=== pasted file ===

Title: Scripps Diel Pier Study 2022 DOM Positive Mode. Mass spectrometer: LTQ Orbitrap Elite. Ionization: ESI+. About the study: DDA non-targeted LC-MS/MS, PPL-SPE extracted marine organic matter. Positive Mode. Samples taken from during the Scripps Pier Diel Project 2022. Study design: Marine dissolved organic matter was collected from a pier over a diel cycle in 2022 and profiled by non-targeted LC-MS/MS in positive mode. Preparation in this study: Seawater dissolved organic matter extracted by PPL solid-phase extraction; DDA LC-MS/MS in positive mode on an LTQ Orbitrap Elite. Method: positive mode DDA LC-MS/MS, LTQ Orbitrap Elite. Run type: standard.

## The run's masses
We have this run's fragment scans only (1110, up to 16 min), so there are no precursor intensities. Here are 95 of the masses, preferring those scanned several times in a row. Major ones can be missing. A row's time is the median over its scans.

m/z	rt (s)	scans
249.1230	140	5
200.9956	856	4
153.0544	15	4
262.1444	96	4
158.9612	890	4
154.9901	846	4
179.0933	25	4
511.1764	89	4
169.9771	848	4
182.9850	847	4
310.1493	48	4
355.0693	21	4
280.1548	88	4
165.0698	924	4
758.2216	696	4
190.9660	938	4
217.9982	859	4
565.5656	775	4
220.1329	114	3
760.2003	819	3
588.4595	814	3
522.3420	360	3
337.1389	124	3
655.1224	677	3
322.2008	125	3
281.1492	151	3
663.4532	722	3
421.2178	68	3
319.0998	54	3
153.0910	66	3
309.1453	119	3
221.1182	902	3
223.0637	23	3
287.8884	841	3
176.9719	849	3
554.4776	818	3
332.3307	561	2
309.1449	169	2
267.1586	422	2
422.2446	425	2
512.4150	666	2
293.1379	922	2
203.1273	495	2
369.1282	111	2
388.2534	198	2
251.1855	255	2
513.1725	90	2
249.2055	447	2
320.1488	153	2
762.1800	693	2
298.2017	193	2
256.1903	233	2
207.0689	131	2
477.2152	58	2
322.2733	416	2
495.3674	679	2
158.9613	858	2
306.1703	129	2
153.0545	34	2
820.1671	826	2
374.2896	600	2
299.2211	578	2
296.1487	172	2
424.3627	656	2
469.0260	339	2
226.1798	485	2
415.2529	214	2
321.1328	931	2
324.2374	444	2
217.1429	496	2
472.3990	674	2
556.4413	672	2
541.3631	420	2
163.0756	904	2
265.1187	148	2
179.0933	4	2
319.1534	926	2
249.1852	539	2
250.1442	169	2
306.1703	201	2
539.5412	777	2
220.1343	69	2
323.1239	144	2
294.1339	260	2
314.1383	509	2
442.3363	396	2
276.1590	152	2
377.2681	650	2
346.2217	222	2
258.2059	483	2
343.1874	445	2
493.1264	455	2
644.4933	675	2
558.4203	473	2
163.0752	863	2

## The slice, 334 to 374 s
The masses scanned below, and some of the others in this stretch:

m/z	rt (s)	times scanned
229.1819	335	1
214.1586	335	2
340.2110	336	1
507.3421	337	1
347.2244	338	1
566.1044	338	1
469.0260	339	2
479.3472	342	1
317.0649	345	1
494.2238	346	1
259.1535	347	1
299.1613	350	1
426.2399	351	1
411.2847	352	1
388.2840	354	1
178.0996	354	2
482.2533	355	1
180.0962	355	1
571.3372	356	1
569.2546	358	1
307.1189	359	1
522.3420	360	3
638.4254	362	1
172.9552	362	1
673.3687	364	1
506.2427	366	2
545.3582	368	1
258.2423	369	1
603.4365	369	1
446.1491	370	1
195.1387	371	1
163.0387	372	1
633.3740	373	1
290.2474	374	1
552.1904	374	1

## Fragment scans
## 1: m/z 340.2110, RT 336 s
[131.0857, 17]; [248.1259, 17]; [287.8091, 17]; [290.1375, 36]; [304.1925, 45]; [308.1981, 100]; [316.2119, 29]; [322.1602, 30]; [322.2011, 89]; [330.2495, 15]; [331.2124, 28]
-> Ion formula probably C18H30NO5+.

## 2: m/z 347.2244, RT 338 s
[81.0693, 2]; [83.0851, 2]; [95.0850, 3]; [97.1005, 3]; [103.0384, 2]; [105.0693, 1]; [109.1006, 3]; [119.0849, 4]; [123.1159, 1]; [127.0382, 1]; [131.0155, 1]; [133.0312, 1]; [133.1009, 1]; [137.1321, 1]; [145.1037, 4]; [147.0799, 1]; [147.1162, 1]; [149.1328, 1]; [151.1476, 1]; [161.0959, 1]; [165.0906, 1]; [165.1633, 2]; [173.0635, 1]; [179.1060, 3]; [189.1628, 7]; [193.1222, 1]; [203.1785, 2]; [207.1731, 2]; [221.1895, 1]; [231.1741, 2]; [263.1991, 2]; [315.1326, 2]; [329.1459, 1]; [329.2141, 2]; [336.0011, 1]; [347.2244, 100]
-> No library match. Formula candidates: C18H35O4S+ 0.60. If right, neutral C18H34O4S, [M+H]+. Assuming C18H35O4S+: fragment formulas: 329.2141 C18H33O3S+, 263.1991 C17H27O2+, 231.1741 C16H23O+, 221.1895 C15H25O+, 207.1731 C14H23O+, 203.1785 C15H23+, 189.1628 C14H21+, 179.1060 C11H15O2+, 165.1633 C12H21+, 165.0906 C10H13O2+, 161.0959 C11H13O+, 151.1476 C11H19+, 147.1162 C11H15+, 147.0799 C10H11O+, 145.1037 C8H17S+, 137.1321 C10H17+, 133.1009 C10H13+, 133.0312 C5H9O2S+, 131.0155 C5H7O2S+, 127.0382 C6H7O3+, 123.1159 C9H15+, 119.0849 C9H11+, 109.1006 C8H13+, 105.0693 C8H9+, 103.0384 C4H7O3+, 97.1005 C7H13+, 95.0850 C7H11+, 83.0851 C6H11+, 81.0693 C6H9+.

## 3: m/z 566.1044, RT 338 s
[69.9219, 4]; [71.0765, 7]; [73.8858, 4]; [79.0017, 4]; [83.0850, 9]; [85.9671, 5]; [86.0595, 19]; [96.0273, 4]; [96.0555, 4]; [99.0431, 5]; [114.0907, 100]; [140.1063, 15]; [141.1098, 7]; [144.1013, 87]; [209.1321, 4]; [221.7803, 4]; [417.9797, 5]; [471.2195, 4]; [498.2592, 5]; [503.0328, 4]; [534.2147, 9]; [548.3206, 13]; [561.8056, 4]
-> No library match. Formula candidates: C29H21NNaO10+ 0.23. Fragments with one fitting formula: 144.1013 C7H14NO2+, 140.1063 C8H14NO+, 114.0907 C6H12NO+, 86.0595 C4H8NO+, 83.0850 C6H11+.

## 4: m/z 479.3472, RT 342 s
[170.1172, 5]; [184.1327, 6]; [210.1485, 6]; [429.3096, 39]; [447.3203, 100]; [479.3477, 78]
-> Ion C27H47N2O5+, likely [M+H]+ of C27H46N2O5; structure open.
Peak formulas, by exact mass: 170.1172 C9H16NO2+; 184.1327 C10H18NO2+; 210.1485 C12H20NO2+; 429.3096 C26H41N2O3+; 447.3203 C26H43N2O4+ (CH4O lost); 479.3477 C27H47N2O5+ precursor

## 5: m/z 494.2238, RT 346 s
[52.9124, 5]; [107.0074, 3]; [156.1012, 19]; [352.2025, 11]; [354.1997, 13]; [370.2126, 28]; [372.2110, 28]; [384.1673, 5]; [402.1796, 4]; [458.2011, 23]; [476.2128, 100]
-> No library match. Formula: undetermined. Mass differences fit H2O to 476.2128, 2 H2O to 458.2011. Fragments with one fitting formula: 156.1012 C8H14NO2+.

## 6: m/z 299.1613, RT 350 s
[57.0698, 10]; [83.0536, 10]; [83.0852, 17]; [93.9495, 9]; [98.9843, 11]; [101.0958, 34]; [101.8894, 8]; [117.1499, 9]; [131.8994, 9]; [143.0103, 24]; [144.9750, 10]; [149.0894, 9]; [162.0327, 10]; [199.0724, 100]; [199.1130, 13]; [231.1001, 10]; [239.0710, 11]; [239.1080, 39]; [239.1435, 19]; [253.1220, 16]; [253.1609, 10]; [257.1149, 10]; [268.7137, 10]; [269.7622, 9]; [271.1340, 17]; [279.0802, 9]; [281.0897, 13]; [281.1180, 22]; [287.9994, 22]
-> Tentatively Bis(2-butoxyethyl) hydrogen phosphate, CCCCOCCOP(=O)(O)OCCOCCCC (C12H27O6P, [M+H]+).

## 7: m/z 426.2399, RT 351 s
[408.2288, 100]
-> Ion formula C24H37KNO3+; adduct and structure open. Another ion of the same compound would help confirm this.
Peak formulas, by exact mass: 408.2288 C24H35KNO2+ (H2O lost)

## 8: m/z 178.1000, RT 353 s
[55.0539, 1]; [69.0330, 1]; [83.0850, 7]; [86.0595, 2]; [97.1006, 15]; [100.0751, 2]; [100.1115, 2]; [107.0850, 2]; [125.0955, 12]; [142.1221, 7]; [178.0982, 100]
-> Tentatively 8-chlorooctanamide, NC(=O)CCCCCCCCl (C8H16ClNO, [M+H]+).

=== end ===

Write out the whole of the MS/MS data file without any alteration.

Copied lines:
Title: Scripps Diel Pier Study 2022 DOM Positive Mode. Mass spectrometer: LTQ Orbitrap Elite. Ionization: ESI+. About the study: DDA non-targeted LC-MS/MS, PPL-SPE extracted marine organic matter. Positive Mode. Samples taken from during the Scripps Pier Diel Project 2022. Study design: Marine dissolved organic matter was collected from a pier over a diel cycle in 2022 and profiled by non-targeted LC-MS/MS in positive mode. Preparation in this study: Seawater dissolved organic matter extracted by PPL solid-phase extraction; DDA LC-MS/MS in positive mode on an LTQ Orbitrap Elite. Method: positive mode DDA LC-MS/MS, LTQ Orbitrap Elite. Run type: standard.

## The run's masses
We have this run's fragment scans only (1110, up to 16 min), so there are no precursor intensities. Here are 95 of the masses, preferring those scanned several times in a row. Major ones can be missing. A row's time is the median over its scans.

m/z	rt (s)	scans
249.1230	140	5
200.9956	856	4
153.0544	15	4
262.1444	96	4
158.9612	890	4
154.9901	846	4
179.0933	25	4
511.1764	89	4
169.9771	848	4
182.9850	847	4
310.1493	48	4
355.0693	21	4
280.1548	88	4
165.0698	924	4
758.2216	696	4
190.9660	938	4
217.9982	859	4
565.5656	775	4
220.1329	114	3
760.2003	819	3
588.4595	814	3
522.3420	360	3
337.1389	124	3
655.1224	677	3
322.2008	125	3
281.1492	151	3
663.4532	722	3
421.2178	68	3
319.0998	54	3
153.0910	66	3
309.1453	119	3
221.1182	902	3
223.0637	23	3
287.8884	841	3
176.9719	849	3
554.4776	818	3
332.3307	561	2
309.1449	169	2
267.1586	422	2
422.2446	425	2
512.4150	666	2
293.1379	922	2
203.1273	495	2
369.1282	111	2
388.2534	198	2
251.1855	255	2
513.1725	90	2
249.2055	447	2
320.1488	153	2
762.1800	693	2
298.2017	193	2
256.1903	233	2
207.0689	131	2
477.2152	58	2
322.2733	416	2
495.3674	679	2
158.9613	858	2
306.1703	129	2
153.0545	34	2
820.1671	826	2
374.2896	600	2
299.2211	578	2
296.1487	172	2
424.3627	656	2
469.0260	339	2
226.1798	485	2
415.2529	214	2
321.1328	931	2
324.2374	444	2
217.1429	496	2
472.3990	674	2
556.4413	672	2
541.3631	420	2
163.0756	904	2
265.1187	148	2
179.0933	4	2
319.1534	926	2
249.1852	539	2
250.1442	169	2
306.1703	201	2
539.5412	777	2
220.1343	69	2
323.1239	144	2
294.1339	260	2
314.1383	509	2
442.3363	396	2
276.1590	152	2
377.2681	650	2
346.2217	222	2
258.2059	483	2
343.1874	445	2
493.1264	455	2
644.4933	675	2
558.4203	473	2
163.0752	863	2

## The slice, 334 to 374 s
The masses scanned below, and some of the others in this stretch:

m/z	rt (s)	times scanned
229.1819	335	1
214.1586	335	2
340.2110	336	1
507.3421	337	1
347.2244	338	1
566.1044	338	1
469.0260	339	2
479.3472	342	1
317.0649	345	1
494.2238	346	1
259.1535	347	1
299.1613	350	1
426.2399	351	1
411.2847	352	1
388.2840	354	1
178.0996	354	2
482.2533	355	1
180.0962	355	1
571.3372	356	1
569.2546	358	1
307.1189	359	1
522.3420	360	3
638.4254	362	1
172.9552	362	1
673.3687	364	1
506.2427	366	2
545.3582	368	1
258.2423	369	1
603.4365	369	1
446.1491	370	1
195.1387	371	1
163.0387	372	1
633.3740	373	1
290.2474	374	1
552.1904	374	1

## Fragment scans
## 1: m/z 340.2110, RT 336 s
[131.0857, 17]; [248.1259, 17]; [287.8091, 17]; [290.1375, 36]; [304.1925, 45]; [308.1981, 100]; [316.2119, 29]; [322.1602, 30]; [322.2011, 89]; [330.2495, 15]; [331.2124, 28]
-> Ion formula probably C18H30NO5+.

## 2: m/z 347.2244, RT 338 s
[81.0693, 2]; [83.0851, 2]; [95.0850, 3]; [97.1005, 3]; [103.0384, 2]; [105.0693, 1]; [109.1006, 3]; [119.0849, 4]; [123.1159, 1]; [127.0382, 1]; [131.0155, 1]; [133.0312, 1]; [133.1009, 1]; [137.1321, 1]; [145.1037, 4]; [147.0799, 1]; [147.1162, 1]; [149.1328, 1]; [151.1476, 1]; [161.0959, 1]; [165.0906, 1]; [165.1633, 2]; [173.0635, 1]; [179.1060, 3]; [189.1628, 7]; [193.1222, 1]; [203.1785, 2]; [207.1731, 2]; [221.1895, 1]; [231.1741, 2]; [263.1991, 2]; [315.1326, 2]; [329.1459, 1]; [329.2141, 2]; [336.0011, 1]; [347.2244, 100]
-> No library match. Formula candidates: C18H35O4S+ 0.60. If right, neutral C18H34O4S, [M+H]+. Assuming C18H35O4S+: fragment formulas: 329.2141 C18H33O3S+, 263.1991 C17H27O2+, 231.1741 C16H23O+, 221.1895 C15H25O+, 207.1731 C14H23O+, 203.1785 C15H23+, 189.1628 C14H21+, 179.1060 C11H15O2+, 165.1633 C12H21+, 165.0906 C10H13O2+, 161.0959 C11H13O+, 151.1476 C11H19+, 147.1162 C11H15+, 147.0799 C10H11O+, 145.1037 C8H17S+, 137.1321 C10H17+, 133.1009 C10H13+, 133.0312 C5H9O2S+, 131.0155 C5H7O2S+, 127.0382 C6H7O3+, 123.1159 C9H15+, 119.0849 C9H11+, 109.1006 C8H13+, 105.0693 C8H9+, 103.0384 C4H7O3+, 97.1005 C7H13+, 95.0850 C7H11+, 83.0851 C6H11+, 81.0693 C6H9+.

## 3: m/z 566.1044, RT 338 s
[69.9219, 4]; [71.0765, 7]; [73.8858, 4]; [79.0017, 4]; [83.0850, 9]; [85.9671, 5]; [86.0595, 19]; [96.0273, 4]; [96.0555, 4]; [99.0431, 5]; [114.0907, 100]; [140.1063, 15]; [141.1098, 7]; [144.1013, 87]; [209.1321, 4]; [221.7803, 4]; [417.9797, 5]; [471.2195, 4]; [498.2592, 5]; [503.0328, 4]; [534.2147, 9]; [548.3206, 13]; [561.8056, 4]
-> No library match. Formula candidates: C29H21NNaO10+ 0.23. Fragments with one fitting formula: 144.1013 C7H14NO2+, 140.1063 C8H14NO+, 114.0907 C6H12NO+, 86.0595 C4H8NO+, 83.0850 C6H11+.

## 4: m/z 479.3472, RT 342 s
[170.1172, 5]; [184.1327, 6]; [210.1485, 6]; [429.3096, 39]; [447.3203, 100]; [479.3477, 78]
-> Ion C27H47N2O5+, likely [M+H]+ of C27H46N2O5; structure open.
Peak formulas, by exact mass: 170.1172 C9H16NO2+; 184.1327 C10H18NO2+; 210.1485 C12H20NO2+; 429.3096 C26H41N2O3+; 447.3203 C26H43N2O4+ (CH4O lost); 479.3477 C27H47N2O5+ precursor

## 5: m/z 494.2238, RT 346 s
[52.9124, 5]; [107.0074, 3]; [156.1012, 19]; [352.2025, 11]; [354.1997, 13]; [370.2126, 28]; [372.2110, 28]; [384.1673, 5]; [402.1796, 4]; [458.2011, 23]; [476.2128, 100]
-> No library match. Formula: undetermined. Mass differences fit H2O to 476.2128, 2 H2O to 458.2011. Fragments with one fitting formula: 156.1012 C8H14NO2+.

## 6: m/z 299.1613, RT 350 s
[57.0698, 10]; [83.0536, 10]; [83.0852, 17]; [93.9495, 9]; [98.9843, 11]; [101.0958, 34]; [101.8894, 8]; [117.1499, 9]; [131.8994, 9]; [143.0103, 24]; [144.9750, 10]; [149.0894, 9]; [162.0327, 10]; [199.0724, 100]; [199.1130, 13]; [231.1001, 10]; [239.0710, 11]; [239.1080, 39]; [239.1435, 19]; [253.1220, 16]; [253.1609, 10]; [257.1149, 10]; [268.7137, 10]; [269.7622, 9]; [271.1340, 17]; [279.0802, 9]; [281.0897, 13]; [281.1180, 22]; [287.9994, 22]
-> Tentatively Bis(2-butoxyethyl) hydrogen phosphate, CCCCOCCOP(=O)(O)OCCOCCCC (C12H27O6P, [M+H]+).

## 7: m/z 426.2399, RT 351 s
[408.2288, 100]
-> Ion formula C24H37KNO3+; adduct and structure open. Another ion of the same compound would help confirm this.
Peak formulas, by exact mass: 408.2288 C24H35KNO2+ (H2O lost)

## 8: m/z 178.1000, RT 353 s
[55.0539, 1]; [69.0330, 1]; [83.0850, 7]; [86.0595, 2]; [97.1006, 15]; [100.0751, 2]; [100.1115, 2]; [107.0850, 2]; [125.0955, 12]; [142.1221, 7]; [178.0982, 100]
-> Tentatively 8-chlorooctanamide, NC(=O)CCCCCCCCl (C8H16ClNO, [M+H]+).